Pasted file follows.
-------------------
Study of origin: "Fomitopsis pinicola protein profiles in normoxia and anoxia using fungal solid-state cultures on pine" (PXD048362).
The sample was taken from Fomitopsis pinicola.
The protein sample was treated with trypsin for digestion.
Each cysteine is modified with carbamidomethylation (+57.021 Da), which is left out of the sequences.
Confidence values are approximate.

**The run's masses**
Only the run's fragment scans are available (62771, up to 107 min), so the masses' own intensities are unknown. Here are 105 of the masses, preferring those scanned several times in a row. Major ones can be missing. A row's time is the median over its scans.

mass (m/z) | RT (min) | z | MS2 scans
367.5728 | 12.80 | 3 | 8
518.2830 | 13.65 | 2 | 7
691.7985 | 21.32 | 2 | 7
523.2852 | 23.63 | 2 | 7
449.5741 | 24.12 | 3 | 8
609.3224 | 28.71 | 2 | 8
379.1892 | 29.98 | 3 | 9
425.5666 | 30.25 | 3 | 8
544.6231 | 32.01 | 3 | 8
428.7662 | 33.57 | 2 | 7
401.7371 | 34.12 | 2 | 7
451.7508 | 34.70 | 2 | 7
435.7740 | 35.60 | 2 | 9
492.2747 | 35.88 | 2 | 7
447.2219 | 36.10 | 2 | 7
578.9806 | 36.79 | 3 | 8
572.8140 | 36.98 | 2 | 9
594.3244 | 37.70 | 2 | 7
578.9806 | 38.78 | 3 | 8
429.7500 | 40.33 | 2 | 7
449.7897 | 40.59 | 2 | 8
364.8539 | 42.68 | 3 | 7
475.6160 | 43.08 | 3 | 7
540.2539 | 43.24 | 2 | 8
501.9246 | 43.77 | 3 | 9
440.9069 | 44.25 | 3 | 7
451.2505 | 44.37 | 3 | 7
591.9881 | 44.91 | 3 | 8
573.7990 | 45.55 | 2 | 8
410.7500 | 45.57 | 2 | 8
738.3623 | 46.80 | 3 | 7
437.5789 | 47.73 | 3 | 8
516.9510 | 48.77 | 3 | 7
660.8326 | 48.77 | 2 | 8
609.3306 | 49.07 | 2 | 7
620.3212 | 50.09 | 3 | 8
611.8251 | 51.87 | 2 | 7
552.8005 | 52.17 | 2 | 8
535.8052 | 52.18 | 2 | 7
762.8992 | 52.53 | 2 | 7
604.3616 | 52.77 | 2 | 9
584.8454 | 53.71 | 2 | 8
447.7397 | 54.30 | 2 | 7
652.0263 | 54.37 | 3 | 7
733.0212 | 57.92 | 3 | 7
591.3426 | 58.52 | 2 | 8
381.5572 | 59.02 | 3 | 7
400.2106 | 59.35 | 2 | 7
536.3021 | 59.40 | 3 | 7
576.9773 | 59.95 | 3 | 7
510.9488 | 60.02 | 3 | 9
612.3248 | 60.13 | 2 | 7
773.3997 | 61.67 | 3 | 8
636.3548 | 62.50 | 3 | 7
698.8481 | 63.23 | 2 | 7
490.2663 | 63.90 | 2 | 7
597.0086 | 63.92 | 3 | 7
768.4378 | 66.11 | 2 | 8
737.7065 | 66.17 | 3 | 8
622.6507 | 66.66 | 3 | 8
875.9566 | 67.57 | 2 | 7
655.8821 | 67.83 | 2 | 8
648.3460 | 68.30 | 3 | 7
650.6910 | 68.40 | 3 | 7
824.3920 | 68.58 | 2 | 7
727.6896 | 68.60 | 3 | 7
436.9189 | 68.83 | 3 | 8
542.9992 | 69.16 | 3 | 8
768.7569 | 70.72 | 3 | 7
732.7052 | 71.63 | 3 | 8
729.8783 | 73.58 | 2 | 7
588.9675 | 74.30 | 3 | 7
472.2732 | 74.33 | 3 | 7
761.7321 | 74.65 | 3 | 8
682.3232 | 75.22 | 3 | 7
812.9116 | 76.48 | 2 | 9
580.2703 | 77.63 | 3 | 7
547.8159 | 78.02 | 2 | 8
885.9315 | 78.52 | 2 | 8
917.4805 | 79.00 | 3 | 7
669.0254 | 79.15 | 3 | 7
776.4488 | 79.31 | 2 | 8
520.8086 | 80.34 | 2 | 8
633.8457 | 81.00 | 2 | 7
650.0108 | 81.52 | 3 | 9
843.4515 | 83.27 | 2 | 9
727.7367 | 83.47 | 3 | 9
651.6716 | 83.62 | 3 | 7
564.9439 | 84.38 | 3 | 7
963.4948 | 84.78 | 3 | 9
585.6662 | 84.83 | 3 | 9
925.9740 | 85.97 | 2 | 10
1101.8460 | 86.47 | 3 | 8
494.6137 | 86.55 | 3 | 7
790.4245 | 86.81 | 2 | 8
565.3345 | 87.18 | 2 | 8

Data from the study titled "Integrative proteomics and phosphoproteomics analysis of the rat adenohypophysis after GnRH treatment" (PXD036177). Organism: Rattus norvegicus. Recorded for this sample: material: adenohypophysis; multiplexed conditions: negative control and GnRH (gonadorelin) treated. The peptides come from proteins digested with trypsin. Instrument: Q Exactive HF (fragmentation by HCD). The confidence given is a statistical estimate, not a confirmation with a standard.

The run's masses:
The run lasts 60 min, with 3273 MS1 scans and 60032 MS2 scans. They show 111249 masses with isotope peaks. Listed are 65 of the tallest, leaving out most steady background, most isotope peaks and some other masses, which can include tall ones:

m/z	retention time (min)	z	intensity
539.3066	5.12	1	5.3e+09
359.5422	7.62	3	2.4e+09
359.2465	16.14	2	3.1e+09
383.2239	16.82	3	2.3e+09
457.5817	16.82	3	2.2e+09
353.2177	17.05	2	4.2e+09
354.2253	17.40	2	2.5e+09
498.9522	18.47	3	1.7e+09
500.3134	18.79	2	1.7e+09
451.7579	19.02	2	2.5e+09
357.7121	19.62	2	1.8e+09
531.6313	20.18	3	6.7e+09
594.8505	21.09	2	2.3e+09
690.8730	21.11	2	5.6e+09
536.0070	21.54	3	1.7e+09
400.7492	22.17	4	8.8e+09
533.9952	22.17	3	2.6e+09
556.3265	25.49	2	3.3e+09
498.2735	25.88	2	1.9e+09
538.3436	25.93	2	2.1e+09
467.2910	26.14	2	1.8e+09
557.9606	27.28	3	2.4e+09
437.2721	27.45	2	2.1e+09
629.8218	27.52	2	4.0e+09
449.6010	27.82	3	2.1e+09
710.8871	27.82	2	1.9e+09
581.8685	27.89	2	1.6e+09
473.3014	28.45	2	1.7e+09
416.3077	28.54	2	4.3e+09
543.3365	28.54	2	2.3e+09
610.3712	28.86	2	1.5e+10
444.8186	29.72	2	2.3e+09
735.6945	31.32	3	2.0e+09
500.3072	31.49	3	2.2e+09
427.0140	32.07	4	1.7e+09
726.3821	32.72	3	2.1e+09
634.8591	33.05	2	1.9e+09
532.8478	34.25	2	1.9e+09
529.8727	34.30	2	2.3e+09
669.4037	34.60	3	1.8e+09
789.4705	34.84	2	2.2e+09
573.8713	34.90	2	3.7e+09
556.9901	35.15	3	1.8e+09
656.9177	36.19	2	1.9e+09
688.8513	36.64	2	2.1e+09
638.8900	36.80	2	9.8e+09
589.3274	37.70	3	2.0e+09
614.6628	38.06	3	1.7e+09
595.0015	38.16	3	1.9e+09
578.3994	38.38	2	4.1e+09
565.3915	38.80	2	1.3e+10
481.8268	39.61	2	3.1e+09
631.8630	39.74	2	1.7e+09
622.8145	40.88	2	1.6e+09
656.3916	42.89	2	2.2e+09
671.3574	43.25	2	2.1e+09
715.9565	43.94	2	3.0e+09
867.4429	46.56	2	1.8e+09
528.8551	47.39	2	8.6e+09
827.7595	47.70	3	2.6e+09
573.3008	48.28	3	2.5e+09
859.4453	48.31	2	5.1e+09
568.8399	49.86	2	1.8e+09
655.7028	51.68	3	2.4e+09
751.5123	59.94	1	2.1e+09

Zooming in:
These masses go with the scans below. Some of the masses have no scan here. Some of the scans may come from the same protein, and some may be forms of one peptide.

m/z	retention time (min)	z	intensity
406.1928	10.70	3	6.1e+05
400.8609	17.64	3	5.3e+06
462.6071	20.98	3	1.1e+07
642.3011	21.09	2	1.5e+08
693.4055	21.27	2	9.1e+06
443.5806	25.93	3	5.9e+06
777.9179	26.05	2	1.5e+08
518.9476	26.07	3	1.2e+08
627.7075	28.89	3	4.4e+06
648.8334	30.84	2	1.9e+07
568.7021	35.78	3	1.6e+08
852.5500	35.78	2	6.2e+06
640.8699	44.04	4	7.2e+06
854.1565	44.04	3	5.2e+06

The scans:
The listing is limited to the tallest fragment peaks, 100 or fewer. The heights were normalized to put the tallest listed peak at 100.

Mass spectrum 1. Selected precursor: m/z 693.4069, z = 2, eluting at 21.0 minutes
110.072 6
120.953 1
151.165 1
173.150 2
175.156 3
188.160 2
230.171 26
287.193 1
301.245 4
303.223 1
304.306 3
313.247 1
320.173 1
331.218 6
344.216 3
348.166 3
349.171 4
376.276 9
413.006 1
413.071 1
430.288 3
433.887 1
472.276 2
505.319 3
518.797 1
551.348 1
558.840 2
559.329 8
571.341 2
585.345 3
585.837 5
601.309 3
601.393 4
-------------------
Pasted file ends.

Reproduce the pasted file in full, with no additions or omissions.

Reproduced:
Study of origin: "Fomitopsis pinicola protein profiles in normoxia and anoxia using fungal solid-state cultures on pine" (PXD048362).
The sample was taken from Fomitopsis pinicola.
The protein sample was treated with trypsin for digestion.
Each cysteine is modified with carbamidomethylation (+57.021 Da), which is left out of the sequences.
Confidence values are approximate.

**The run's masses**
Only the run's fragment scans are available (62771, up to 107 min), so the masses' own intensities are unknown. Here are 105 of the masses, preferring those scanned several times in a row. Major ones can be missing. A row's time is the median over its scans.

mass (m/z) | RT (min) | z | MS2 scans
367.5728 | 12.80 | 3 | 8
518.2830 | 13.65 | 2 | 7
691.7985 | 21.32 | 2 | 7
523.2852 | 23.63 | 2 | 7
449.5741 | 24.12 | 3 | 8
609.3224 | 28.71 | 2 | 8
379.1892 | 29.98 | 3 | 9
425.5666 | 30.25 | 3 | 8
544.6231 | 32.01 | 3 | 8
428.7662 | 33.57 | 2 | 7
401.7371 | 34.12 | 2 | 7
451.7508 | 34.70 | 2 | 7
435.7740 | 35.60 | 2 | 9
492.2747 | 35.88 | 2 | 7
447.2219 | 36.10 | 2 | 7
578.9806 | 36.79 | 3 | 8
572.8140 | 36.98 | 2 | 9
594.3244 | 37.70 | 2 | 7
578.9806 | 38.78 | 3 | 8
429.7500 | 40.33 | 2 | 7
449.7897 | 40.59 | 2 | 8
364.8539 | 42.68 | 3 | 7
475.6160 | 43.08 | 3 | 7
540.2539 | 43.24 | 2 | 8
501.9246 | 43.77 | 3 | 9
440.9069 | 44.25 | 3 | 7
451.2505 | 44.37 | 3 | 7
591.9881 | 44.91 | 3 | 8
573.7990 | 45.55 | 2 | 8
410.7500 | 45.57 | 2 | 8
738.3623 | 46.80 | 3 | 7
437.5789 | 47.73 | 3 | 8
516.9510 | 48.77 | 3 | 7
660.8326 | 48.77 | 2 | 8
609.3306 | 49.07 | 2 | 7
620.3212 | 50.09 | 3 | 8
611.8251 | 51.87 | 2 | 7
552.8005 | 52.17 | 2 | 8
535.8052 | 52.18 | 2 | 7
762.8992 | 52.53 | 2 | 7
604.3616 | 52.77 | 2 | 9
584.8454 | 53.71 | 2 | 8
447.7397 | 54.30 | 2 | 7
652.0263 | 54.37 | 3 | 7
733.0212 | 57.92 | 3 | 7
591.3426 | 58.52 | 2 | 8
381.5572 | 59.02 | 3 | 7
400.2106 | 59.35 | 2 | 7
536.3021 | 59.40 | 3 | 7
576.9773 | 59.95 | 3 | 7
510.9488 | 60.02 | 3 | 9
612.3248 | 60.13 | 2 | 7
773.3997 | 61.67 | 3 | 8
636.3548 | 62.50 | 3 | 7
698.8481 | 63.23 | 2 | 7
490.2663 | 63.90 | 2 | 7
597.0086 | 63.92 | 3 | 7
768.4378 | 66.11 | 2 | 8
737.7065 | 66.17 | 3 | 8
622.6507 | 66.66 | 3 | 8
875.9566 | 67.57 | 2 | 7
655.8821 | 67.83 | 2 | 8
648.3460 | 68.30 | 3 | 7
650.6910 | 68.40 | 3 | 7
824.3920 | 68.58 | 2 | 7
727.6896 | 68.60 | 3 | 7
436.9189 | 68.83 | 3 | 8
542.9992 | 69.16 | 3 | 8
768.7569 | 70.72 | 3 | 7
732.7052 | 71.63 | 3 | 8
729.8783 | 73.58 | 2 | 7
588.9675 | 74.30 | 3 | 7
472.2732 | 74.33 | 3 | 7
761.7321 | 74.65 | 3 | 8
682.3232 | 75.22 | 3 | 7
812.9116 | 76.48 | 2 | 9
580.2703 | 77.63 | 3 | 7
547.8159 | 78.02 | 2 | 8
885.9315 | 78.52 | 2 | 8
917.4805 | 79.00 | 3 | 7
669.0254 | 79.15 | 3 | 7
776.4488 | 79.31 | 2 | 8
520.8086 | 80.34 | 2 | 8
633.8457 | 81.00 | 2 | 7
650.0108 | 81.52 | 3 | 9
843.4515 | 83.27 | 2 | 9
727.7367 | 83.47 | 3 | 9
651.6716 | 83.62 | 3 | 7
564.9439 | 84.38 | 3 | 7
963.4948 | 84.78 | 3 | 9
585.6662 | 84.83 | 3 | 9
925.9740 | 85.97 | 2 | 10
1101.8460 | 86.47 | 3 | 8
494.6137 | 86.55 | 3 | 7
790.4245 | 86.81 | 2 | 8
565.3345 | 87.18 | 2 | 8

Data from the study titled "Integrative proteomics and phosphoproteomics analysis of the rat adenohypophysis after GnRH treatment" (PXD036177). Organism: Rattus norvegicus. Recorded for this sample: material: adenohypophysis; multiplexed conditions: negative control and GnRH (gonadorelin) treated. The peptides come from proteins digested with trypsin. Instrument: Q Exactive HF (fragmentation by HCD). The confidence given is a statistical estimate, not a confirmation with a standard.

The run's masses:
The run lasts 60 min, with 3273 MS1 scans and 60032 MS2 scans. They show 111249 masses with isotope peaks. Listed are 65 of the tallest, leaving out most steady background, most isotope peaks and some other masses, which can include tall ones:

m/z	retention time (min)	z	intensity
539.3066	5.12	1	5.3e+09
359.5422	7.62	3	2.4e+09
359.2465	16.14	2	3.1e+09
383.2239	16.82	3	2.3e+09
457.5817	16.82	3	2.2e+09
353.2177	17.05	2	4.2e+09
354.2253	17.40	2	2.5e+09
498.9522	18.47	3	1.7e+09
500.3134	18.79	2	1.7e+09
451.7579	19.02	2	2.5e+09
357.7121	19.62	2	1.8e+09
531.6313	20.18	3	6.7e+09
594.8505	21.09	2	2.3e+09
690.8730	21.11	2	5.6e+09
536.0070	21.54	3	1.7e+09
400.7492	22.17	4	8.8e+09
533.9952	22.17	3	2.6e+09
556.3265	25.49	2	3.3e+09
498.2735	25.88	2	1.9e+09
538.3436	25.93	2	2.1e+09
467.2910	26.14	2	1.8e+09
557.9606	27.28	3	2.4e+09
437.2721	27.45	2	2.1e+09
629.8218	27.52	2	4.0e+09
449.6010	27.82	3	2.1e+09
710.8871	27.82	2	1.9e+09
581.8685	27.89	2	1.6e+09
473.3014	28.45	2	1.7e+09
416.3077	28.54	2	4.3e+09
543.3365	28.54	2	2.3e+09
610.3712	28.86	2	1.5e+10
444.8186	29.72	2	2.3e+09
735.6945	31.32	3	2.0e+09
500.3072	31.49	3	2.2e+09
427.0140	32.07	4	1.7e+09
726.3821	32.72	3	2.1e+09
634.8591	33.05	2	1.9e+09
532.8478	34.25	2	1.9e+09
529.8727	34.30	2	2.3e+09
669.4037	34.60	3	1.8e+09
789.4705	34.84	2	2.2e+09
573.8713	34.90	2	3.7e+09
556.9901	35.15	3	1.8e+09
656.9177	36.19	2	1.9e+09
688.8513	36.64	2	2.1e+09
638.8900	36.80	2	9.8e+09
589.3274	37.70	3	2.0e+09
614.6628	38.06	3	1.7e+09
595.0015	38.16	3	1.9e+09
578.3994	38.38	2	4.1e+09
565.3915	38.80	2	1.3e+10
481.8268	39.61	2	3.1e+09
631.8630	39.74	2	1.7e+09
622.8145	40.88	2	1.6e+09
656.3916	42.89	2	2.2e+09
671.3574	43.25	2	2.1e+09
715.9565	43.94	2	3.0e+09
867.4429	46.56	2	1.8e+09
528.8551	47.39	2	8.6e+09
827.7595	47.70	3	2.6e+09
573.3008	48.28	3	2.5e+09
859.4453	48.31	2	5.1e+09
568.8399	49.86	2	1.8e+09
655.7028	51.68	3	2.4e+09
751.5123	59.94	1	2.1e+09

Zooming in:
These masses go with the scans below. Some of the masses have no scan here. Some of the scans may come from the same protein, and some may be forms of one peptide.

m/z	retention time (min)	z	intensity
406.1928	10.70	3	6.1e+05
400.8609	17.64	3	5.3e+06
462.6071	20.98	3	1.1e+07
642.3011	21.09	2	1.5e+08
693.4055	21.27	2	9.1e+06
443.5806	25.93	3	5.9e+06
777.9179	26.05	2	1.5e+08
518.9476	26.07	3	1.2e+08
627.7075	28.89	3	4.4e+06
648.8334	30.84	2	1.9e+07
568.7021	35.78	3	1.6e+08
852.5500	35.78	2	6.2e+06
640.8699	44.04	4	7.2e+06
854.1565	44.04	3	5.2e+06

The scans:
The listing is limited to the tallest fragment peaks, 100 or fewer. The heights were normalized to put the tallest listed peak at 100.

Mass spectrum 1. Selected precursor: m/z 693.4069, z = 2, eluting at 21.0 minutes
110.072 6
120.953 1
151.165 1
173.150 2
175.156 3
188.160 2
230.171 26
287.193 1
301.245 4
303.223 1
304.306 3
313.247 1
320.173 1
331.218 6
344.216 3
348.166 3
349.171 4
376.276 9
413.006 1
413.071 1
430.288 3
433.887 1
472.276 2
505.319 3
518.797 1
551.348 1
558.840 2
559.329 8
571.341 2
585.345 3
585.837 5
601.309 3
601.393 4